Funding of â¬ 1 million has been set aside to develop 65 sensory gardens for people with disabilities across Ireland.
The plants and materials chosen for the sensory gardens stimulate the senses of sight, smell, touch, taste and hearing, and while popular with the wider community, they are particularly beneficial. for people with disabilities.
A call for applications was launched in October, with grants ranging from â¬ 1,500 to over â¬ 80,000.
The news was announced today by the Minister of State for Persons with Disabilities, Anne Rabbitte, who said she was “delighted” to announce the successful candidates.
She said: âOne of the great advantages for me as Minister of Disabilities has been to see first-hand the positive impact of initiatives like this, where you can experience textures, smells and textures. sounds of gardens that greatly improve an entire community.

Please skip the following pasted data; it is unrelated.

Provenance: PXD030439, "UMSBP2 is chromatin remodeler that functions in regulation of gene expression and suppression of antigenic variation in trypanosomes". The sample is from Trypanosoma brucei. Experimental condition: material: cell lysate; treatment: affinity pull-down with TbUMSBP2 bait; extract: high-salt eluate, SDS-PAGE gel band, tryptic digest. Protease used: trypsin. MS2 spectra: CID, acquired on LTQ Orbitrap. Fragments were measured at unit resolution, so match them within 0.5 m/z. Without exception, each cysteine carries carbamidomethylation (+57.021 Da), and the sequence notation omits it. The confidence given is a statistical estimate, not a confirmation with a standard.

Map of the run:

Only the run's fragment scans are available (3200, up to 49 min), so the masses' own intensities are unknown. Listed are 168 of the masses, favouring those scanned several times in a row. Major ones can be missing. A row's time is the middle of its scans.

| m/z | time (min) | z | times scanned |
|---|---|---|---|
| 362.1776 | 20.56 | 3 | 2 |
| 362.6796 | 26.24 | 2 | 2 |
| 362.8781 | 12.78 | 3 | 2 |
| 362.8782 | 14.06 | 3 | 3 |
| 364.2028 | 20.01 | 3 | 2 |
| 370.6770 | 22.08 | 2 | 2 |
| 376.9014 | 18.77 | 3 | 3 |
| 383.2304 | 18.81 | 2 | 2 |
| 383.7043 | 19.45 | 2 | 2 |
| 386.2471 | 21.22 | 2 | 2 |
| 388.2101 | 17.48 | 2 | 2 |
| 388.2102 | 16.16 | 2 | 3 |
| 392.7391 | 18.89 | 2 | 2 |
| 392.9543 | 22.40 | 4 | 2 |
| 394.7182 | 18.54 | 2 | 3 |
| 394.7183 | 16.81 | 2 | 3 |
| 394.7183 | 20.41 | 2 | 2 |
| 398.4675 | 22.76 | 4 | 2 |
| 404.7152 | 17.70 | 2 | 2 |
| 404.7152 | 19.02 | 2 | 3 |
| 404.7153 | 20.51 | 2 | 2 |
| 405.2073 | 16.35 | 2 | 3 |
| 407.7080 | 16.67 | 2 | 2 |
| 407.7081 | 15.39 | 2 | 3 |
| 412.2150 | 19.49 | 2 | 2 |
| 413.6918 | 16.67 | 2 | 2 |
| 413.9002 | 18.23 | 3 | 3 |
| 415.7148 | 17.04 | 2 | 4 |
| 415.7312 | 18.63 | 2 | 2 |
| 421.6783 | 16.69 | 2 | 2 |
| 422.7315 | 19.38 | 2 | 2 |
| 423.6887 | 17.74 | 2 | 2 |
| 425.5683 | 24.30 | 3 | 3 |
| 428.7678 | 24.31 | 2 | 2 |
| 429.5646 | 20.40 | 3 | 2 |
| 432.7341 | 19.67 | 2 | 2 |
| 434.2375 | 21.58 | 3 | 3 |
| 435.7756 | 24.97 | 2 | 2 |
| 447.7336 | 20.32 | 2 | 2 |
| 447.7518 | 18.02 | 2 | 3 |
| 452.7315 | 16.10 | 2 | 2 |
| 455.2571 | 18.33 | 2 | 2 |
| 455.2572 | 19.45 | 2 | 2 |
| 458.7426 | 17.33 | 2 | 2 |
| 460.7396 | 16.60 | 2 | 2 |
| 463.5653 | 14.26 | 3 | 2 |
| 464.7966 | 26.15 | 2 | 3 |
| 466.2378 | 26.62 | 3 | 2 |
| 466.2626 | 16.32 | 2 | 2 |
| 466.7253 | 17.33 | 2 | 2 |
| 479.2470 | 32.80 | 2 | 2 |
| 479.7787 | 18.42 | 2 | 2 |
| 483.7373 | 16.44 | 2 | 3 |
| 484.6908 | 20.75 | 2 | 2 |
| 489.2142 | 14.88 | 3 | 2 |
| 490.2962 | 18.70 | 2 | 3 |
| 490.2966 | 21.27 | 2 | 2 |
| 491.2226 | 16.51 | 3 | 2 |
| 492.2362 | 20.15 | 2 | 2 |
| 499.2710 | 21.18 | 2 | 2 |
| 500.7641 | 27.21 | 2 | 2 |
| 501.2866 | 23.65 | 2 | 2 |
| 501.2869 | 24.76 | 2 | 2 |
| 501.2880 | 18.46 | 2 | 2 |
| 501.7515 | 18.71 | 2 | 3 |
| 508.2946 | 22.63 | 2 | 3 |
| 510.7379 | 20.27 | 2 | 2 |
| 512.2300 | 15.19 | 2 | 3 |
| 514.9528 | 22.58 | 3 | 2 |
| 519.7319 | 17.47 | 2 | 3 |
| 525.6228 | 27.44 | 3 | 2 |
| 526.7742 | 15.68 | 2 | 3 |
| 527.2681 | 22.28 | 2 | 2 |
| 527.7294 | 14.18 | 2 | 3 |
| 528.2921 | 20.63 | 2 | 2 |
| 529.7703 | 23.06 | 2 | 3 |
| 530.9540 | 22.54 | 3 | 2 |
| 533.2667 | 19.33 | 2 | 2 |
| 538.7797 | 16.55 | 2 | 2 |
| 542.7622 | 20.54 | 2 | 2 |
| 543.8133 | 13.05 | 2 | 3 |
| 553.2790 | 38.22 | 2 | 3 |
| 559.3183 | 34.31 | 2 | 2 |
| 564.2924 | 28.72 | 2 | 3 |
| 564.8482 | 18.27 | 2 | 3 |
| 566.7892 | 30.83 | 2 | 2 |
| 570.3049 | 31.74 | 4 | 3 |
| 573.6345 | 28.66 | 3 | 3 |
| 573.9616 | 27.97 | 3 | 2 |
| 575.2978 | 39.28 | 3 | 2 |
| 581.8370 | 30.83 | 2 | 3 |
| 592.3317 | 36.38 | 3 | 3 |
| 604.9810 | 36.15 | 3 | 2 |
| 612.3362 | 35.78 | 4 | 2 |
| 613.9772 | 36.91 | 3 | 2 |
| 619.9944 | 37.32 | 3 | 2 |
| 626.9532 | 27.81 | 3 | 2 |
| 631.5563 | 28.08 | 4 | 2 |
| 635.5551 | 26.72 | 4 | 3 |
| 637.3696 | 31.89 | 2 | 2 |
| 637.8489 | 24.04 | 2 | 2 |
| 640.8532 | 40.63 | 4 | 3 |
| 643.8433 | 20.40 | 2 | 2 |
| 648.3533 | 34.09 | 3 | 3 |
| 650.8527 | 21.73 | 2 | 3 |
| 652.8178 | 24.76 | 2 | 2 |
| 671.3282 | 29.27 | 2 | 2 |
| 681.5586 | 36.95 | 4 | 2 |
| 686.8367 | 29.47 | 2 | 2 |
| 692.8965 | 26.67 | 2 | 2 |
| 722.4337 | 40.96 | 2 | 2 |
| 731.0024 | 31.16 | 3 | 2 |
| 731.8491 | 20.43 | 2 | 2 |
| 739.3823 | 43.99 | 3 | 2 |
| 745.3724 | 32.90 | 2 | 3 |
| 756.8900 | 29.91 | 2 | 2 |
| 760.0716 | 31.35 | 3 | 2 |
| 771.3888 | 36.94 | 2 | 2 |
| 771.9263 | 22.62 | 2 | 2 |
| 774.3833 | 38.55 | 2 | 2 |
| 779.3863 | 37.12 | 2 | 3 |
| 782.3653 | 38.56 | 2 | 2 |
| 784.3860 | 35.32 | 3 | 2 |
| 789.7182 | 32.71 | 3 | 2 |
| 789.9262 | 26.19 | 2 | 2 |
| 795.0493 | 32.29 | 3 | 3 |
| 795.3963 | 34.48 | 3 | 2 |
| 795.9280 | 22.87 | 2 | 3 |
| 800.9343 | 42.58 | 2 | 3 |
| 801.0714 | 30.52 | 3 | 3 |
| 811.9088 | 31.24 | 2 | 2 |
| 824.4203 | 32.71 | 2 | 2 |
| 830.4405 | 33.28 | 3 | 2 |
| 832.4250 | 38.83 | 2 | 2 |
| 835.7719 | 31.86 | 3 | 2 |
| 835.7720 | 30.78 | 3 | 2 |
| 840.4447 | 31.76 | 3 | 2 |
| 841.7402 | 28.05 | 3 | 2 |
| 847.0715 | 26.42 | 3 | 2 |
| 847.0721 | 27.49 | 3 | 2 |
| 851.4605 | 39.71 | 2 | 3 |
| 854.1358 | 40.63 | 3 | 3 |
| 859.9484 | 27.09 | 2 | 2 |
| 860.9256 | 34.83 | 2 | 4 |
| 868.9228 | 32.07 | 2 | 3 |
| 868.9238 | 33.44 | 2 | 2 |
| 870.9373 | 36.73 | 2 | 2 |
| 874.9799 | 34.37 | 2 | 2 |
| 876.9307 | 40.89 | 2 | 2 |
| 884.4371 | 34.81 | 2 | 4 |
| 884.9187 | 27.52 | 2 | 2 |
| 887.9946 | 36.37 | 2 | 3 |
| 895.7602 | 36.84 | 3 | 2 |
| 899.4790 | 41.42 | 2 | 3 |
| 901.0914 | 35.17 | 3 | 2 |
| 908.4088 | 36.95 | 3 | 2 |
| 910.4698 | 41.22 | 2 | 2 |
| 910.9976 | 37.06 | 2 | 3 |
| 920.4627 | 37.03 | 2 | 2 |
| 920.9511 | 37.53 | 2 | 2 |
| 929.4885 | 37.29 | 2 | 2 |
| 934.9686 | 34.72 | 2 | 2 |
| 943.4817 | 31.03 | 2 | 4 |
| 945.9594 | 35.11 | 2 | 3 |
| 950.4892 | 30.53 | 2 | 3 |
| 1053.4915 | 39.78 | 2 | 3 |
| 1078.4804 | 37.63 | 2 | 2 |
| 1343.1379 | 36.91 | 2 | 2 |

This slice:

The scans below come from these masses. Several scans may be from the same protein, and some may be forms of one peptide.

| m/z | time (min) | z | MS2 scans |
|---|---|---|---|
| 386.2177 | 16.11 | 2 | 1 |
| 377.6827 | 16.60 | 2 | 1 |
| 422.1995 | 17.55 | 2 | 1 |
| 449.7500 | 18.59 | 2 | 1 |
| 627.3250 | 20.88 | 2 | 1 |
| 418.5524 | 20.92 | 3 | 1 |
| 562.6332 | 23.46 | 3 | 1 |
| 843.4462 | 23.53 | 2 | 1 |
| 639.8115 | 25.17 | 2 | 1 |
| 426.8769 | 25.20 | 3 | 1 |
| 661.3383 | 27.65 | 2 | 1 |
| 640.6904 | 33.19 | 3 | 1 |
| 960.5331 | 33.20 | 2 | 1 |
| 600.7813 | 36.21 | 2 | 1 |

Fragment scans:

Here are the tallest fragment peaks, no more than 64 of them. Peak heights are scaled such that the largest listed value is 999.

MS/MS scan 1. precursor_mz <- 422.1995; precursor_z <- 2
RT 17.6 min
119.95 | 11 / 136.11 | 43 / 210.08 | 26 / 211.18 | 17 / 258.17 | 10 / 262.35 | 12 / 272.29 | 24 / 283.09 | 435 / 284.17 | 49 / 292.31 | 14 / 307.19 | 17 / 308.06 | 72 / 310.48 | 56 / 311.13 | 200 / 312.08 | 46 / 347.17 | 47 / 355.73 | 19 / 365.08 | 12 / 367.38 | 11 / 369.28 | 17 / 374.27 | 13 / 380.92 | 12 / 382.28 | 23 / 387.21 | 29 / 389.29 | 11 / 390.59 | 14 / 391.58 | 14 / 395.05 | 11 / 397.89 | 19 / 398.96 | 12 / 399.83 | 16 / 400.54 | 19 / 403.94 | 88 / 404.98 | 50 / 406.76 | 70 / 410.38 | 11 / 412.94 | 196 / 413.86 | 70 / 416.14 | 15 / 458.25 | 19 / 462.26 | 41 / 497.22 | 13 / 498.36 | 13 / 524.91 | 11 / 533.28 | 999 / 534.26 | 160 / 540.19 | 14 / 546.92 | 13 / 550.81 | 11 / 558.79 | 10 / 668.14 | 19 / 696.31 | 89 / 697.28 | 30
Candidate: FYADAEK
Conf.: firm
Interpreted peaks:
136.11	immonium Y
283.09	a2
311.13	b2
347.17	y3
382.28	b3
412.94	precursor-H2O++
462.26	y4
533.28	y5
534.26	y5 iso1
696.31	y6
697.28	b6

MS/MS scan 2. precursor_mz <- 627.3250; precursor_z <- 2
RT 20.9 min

“During some of my visits to disability services, I have seen some very good examples of sensory gardens and this funding can help increase the number of such projects across the country.”
The highest one-time funding amounts of â¬ 84,292, â¬ 65,000 and â¬ 61,000 respectively were allocated to Killarney Residential Respite in Kerry, Ballina Sensory Park in Mayo and Fairview Campus at Gheel Autism Services in Dublin.
Minister Rabbitte continued, âI am very happy to see that some of the attached initiatives will include people with disabilities involved in the design and construction of their sensory garden, bringing to life the horticultural skills they have developed in the services of day and residential. ”
The minister hopes to launch a second round of nominations in 2022.